“Not anymore, he isn’t.”
The rebuke stung. “He’ll always be my son!”
“When you gave him up, you promised to keep your distance.”
“I have.”
“Forever.”
            The reminder lanced her heart. "You're being unfair. He's dying."
             He slammed his fist on the bar. "Don't say that. He can't die." Parker pushed himself up and stomped near the window, raising his hands to rest on top of his head as he faced the curtain.
            A muscle twitched in her hand. Her knees buckled. She sat on the edge of the couch, wringing her hands. "I was young. I couldn't give Justin the life he deserved. I"m not asking to take him back. I only want to see him."
            Rubbing his jaw, he walked back to the couch and sat. The hard lines on his face softened.
           “The adoption papers were clear. No contact.” He placed his hands on top of hers and stilled them. “If the decision was mine, I would allow it, but Grace would lose it if she found out you’re Justin’s biological mother.”
                  Her hands squeezed into tight fists. The urge was unbearable. “I wouldn’t tell her.”
                  Parker ran a hand through his hair. “Argh! Don’t you understand? She’d take one look at your face and know the truth. Don’t forget, you’re the one who wanted us to protect him.”
                  She stood. “Well, you did a hell of a fine job, didn’t you? You divorced Grace and deserted him. Parenting takes sacrifice, Parker. You were too busy changing careers, and now he’s messed up with drugs. How did that protect him?”
                  Standing, he reached for her.
                  “No. You stay away from me.” She extended her hands and backed up a step. “Justin’s dying! Dying, Parker! And I don’t know him…You won’t let me see my own son.”
                   He wrapped his arms around her.
                   She pushed him, pummeling her fists against his chest with all her strength.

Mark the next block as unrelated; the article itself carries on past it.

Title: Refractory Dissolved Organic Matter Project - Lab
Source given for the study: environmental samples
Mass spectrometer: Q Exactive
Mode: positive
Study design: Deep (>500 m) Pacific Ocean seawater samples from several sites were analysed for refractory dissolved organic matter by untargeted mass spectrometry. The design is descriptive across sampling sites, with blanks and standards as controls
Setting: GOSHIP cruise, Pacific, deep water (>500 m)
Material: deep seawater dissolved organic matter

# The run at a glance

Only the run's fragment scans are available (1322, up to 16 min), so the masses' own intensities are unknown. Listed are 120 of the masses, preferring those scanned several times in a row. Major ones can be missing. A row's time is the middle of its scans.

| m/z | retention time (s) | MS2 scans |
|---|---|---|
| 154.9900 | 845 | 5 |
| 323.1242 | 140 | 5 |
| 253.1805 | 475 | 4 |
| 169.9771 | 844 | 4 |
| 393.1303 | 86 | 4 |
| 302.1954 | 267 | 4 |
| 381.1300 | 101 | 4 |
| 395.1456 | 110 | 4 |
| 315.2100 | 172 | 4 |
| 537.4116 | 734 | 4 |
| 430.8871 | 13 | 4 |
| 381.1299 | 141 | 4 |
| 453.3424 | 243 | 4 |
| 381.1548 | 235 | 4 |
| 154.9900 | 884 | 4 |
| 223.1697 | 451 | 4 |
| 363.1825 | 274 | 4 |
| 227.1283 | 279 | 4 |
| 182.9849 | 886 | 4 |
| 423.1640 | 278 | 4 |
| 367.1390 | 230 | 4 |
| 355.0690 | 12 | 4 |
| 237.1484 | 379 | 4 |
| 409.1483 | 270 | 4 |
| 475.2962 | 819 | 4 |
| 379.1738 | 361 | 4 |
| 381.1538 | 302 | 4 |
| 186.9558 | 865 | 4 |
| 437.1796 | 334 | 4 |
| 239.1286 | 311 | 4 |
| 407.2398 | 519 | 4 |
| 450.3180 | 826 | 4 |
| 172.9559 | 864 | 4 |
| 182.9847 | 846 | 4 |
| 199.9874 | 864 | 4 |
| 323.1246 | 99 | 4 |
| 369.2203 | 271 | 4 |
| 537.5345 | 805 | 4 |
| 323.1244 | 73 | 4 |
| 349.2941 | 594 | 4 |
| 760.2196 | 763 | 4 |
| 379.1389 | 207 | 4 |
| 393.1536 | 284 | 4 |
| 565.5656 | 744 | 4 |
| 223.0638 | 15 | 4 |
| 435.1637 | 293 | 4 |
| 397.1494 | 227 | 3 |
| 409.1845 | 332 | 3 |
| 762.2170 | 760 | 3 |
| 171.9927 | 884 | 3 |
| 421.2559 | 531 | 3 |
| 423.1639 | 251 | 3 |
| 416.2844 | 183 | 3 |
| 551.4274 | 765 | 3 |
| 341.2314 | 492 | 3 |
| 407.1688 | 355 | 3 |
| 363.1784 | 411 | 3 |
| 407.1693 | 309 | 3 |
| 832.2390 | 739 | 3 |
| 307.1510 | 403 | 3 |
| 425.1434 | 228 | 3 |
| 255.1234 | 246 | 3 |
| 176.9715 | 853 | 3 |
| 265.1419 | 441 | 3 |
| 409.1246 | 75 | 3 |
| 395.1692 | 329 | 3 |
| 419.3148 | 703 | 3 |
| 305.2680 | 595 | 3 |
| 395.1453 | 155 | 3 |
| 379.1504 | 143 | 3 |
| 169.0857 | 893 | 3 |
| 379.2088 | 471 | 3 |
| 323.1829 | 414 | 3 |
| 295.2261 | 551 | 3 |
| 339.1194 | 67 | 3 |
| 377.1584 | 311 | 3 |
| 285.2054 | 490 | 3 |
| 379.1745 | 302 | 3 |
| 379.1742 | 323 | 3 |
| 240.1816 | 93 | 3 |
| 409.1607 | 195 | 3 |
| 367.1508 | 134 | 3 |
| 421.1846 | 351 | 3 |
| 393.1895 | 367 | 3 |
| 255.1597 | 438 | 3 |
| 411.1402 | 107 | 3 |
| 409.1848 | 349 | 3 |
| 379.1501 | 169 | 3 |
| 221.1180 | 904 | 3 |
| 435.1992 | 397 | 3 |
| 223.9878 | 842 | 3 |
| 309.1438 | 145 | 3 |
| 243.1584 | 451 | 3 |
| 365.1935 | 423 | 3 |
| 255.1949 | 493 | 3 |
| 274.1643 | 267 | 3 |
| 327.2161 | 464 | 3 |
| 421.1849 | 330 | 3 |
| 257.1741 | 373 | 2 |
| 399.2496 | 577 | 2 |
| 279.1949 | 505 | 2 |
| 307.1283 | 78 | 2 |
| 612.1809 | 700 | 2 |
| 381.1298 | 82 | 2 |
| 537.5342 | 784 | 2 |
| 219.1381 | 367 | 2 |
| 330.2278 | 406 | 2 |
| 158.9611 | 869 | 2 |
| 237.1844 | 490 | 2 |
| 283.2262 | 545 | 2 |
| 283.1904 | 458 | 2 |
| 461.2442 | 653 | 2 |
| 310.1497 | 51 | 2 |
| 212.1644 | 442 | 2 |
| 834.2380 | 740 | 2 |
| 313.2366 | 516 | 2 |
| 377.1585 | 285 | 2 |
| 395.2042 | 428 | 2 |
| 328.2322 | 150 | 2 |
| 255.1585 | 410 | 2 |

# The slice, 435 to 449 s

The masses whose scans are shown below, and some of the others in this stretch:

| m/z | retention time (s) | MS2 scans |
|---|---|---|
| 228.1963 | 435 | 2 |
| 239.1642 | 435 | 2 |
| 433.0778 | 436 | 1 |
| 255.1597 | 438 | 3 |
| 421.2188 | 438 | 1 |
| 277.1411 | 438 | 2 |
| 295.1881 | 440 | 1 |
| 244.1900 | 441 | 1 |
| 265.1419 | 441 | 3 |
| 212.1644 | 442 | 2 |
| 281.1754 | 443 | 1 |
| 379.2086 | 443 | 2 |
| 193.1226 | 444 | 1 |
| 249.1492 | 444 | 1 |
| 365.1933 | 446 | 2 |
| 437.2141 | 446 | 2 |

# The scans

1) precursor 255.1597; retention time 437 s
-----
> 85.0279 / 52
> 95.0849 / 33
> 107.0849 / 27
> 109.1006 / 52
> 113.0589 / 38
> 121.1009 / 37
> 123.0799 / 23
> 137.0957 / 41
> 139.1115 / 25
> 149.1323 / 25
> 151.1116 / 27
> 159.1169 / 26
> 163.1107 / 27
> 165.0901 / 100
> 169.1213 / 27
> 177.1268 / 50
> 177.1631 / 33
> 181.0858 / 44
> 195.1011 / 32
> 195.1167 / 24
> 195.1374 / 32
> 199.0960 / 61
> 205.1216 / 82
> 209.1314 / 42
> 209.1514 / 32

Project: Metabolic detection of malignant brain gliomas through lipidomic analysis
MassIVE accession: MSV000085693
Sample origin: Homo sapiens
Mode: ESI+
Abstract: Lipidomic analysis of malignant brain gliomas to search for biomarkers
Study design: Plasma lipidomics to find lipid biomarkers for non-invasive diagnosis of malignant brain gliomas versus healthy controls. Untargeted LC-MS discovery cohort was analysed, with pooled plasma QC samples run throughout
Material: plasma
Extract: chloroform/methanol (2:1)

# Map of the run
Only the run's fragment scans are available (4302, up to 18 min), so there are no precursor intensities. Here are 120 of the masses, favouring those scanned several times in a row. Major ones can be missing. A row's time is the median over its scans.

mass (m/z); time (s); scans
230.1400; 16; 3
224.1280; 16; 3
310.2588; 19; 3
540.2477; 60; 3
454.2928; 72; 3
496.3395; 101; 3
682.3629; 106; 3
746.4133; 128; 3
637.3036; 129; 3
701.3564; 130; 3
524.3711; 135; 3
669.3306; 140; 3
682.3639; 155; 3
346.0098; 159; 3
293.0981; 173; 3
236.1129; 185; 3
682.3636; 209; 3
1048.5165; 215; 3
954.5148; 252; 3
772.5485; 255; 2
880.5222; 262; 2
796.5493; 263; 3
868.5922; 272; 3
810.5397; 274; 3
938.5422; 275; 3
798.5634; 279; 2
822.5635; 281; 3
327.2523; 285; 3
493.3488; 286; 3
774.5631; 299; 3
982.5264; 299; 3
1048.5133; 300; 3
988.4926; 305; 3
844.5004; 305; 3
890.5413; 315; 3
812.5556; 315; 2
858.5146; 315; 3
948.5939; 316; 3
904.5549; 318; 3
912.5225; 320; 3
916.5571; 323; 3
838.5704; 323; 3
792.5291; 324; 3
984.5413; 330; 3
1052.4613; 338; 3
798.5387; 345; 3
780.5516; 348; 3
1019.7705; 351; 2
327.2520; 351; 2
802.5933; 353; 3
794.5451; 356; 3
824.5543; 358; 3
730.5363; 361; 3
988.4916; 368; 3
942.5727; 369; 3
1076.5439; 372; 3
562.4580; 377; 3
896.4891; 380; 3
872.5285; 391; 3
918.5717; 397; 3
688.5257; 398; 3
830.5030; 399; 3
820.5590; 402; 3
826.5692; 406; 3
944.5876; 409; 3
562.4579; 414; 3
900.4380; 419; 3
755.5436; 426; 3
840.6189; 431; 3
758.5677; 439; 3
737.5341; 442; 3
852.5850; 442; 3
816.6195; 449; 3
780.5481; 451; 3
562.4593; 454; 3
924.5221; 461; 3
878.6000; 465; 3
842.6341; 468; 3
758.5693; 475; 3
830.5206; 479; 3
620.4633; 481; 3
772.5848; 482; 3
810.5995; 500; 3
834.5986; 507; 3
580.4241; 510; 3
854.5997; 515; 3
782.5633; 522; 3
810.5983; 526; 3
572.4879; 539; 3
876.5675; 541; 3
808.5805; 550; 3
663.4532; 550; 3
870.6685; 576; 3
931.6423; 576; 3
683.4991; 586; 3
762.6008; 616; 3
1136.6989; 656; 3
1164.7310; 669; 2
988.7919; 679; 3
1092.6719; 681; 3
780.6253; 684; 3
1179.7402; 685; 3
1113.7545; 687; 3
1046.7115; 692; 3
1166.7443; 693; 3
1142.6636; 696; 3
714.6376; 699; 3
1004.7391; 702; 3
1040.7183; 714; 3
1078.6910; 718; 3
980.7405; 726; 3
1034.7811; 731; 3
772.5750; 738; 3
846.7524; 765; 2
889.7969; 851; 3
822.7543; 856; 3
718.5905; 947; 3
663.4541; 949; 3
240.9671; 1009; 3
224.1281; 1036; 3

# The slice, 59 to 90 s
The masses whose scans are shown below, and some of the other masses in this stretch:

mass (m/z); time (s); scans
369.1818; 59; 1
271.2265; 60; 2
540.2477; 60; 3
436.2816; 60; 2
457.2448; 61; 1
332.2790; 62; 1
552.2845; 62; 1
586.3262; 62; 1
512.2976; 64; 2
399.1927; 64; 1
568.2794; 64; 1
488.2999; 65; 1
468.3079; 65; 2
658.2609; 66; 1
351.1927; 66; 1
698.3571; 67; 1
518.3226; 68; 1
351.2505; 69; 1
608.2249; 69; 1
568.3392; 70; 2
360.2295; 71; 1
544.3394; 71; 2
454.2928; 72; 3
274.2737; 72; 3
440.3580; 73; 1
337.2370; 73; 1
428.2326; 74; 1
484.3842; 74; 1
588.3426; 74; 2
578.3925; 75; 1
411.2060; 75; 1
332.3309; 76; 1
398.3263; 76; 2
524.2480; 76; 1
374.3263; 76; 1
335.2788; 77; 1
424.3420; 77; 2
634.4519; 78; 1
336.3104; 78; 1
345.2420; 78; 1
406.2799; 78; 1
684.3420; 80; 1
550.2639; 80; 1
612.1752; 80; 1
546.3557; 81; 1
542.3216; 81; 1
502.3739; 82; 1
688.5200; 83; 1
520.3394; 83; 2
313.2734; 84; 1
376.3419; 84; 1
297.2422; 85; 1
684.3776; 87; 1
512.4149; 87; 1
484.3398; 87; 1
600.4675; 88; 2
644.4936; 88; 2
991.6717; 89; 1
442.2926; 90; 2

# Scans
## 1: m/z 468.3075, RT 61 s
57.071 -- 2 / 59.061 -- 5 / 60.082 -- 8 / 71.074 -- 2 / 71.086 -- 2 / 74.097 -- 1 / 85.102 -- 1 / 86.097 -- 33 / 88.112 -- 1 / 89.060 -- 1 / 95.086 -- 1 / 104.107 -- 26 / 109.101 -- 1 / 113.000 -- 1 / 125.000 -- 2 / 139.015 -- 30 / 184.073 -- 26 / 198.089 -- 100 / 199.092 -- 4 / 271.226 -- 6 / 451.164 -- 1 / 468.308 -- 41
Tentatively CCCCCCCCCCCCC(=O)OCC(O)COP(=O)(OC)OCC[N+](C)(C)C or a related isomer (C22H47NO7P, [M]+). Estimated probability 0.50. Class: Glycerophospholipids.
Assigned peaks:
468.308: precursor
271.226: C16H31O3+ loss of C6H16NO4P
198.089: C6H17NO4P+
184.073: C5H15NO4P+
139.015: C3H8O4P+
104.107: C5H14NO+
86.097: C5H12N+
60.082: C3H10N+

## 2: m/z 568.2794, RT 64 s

He silently took his beating.

Thank you for that excerpt. Here are the buy links:















































































Thursday, April 4, 2019

Celebrating Writers and Writing

From the first time I discovered writing conventions, they have been one of my favorite ways to spend a few days. My first was in 1982, the Romance Writers of America Conference, being held that year in Long Beach, California, aboard the fabulous Queen Mary. It was a small convention--only a couple hundred writers--but it hooked me on their value for life.

Where else can a writer commiserate with so many others about how their characters won't speak to them or how to make settings come alive? Where else can you sit down with several other writers and work on a plot problem and come up with some fantastic fictional answers while hanging out in the bar? Where else can you meet editors and hear directly from them what sort of books they are looking to buy? Or pitch your work directly to editors?

I joined RWA after that Long Beach convention and made the conference my vacation the next couple of years. I even sent in several proposals. Alas, I didn't get a contract out of that convention, but every conference I attended after that made me a better writer and kept me in touch with the audience of readers. Years later it was another convention in southern California--RWA in Anaheim--that got me back into the writing realm. This time I did get a publisher!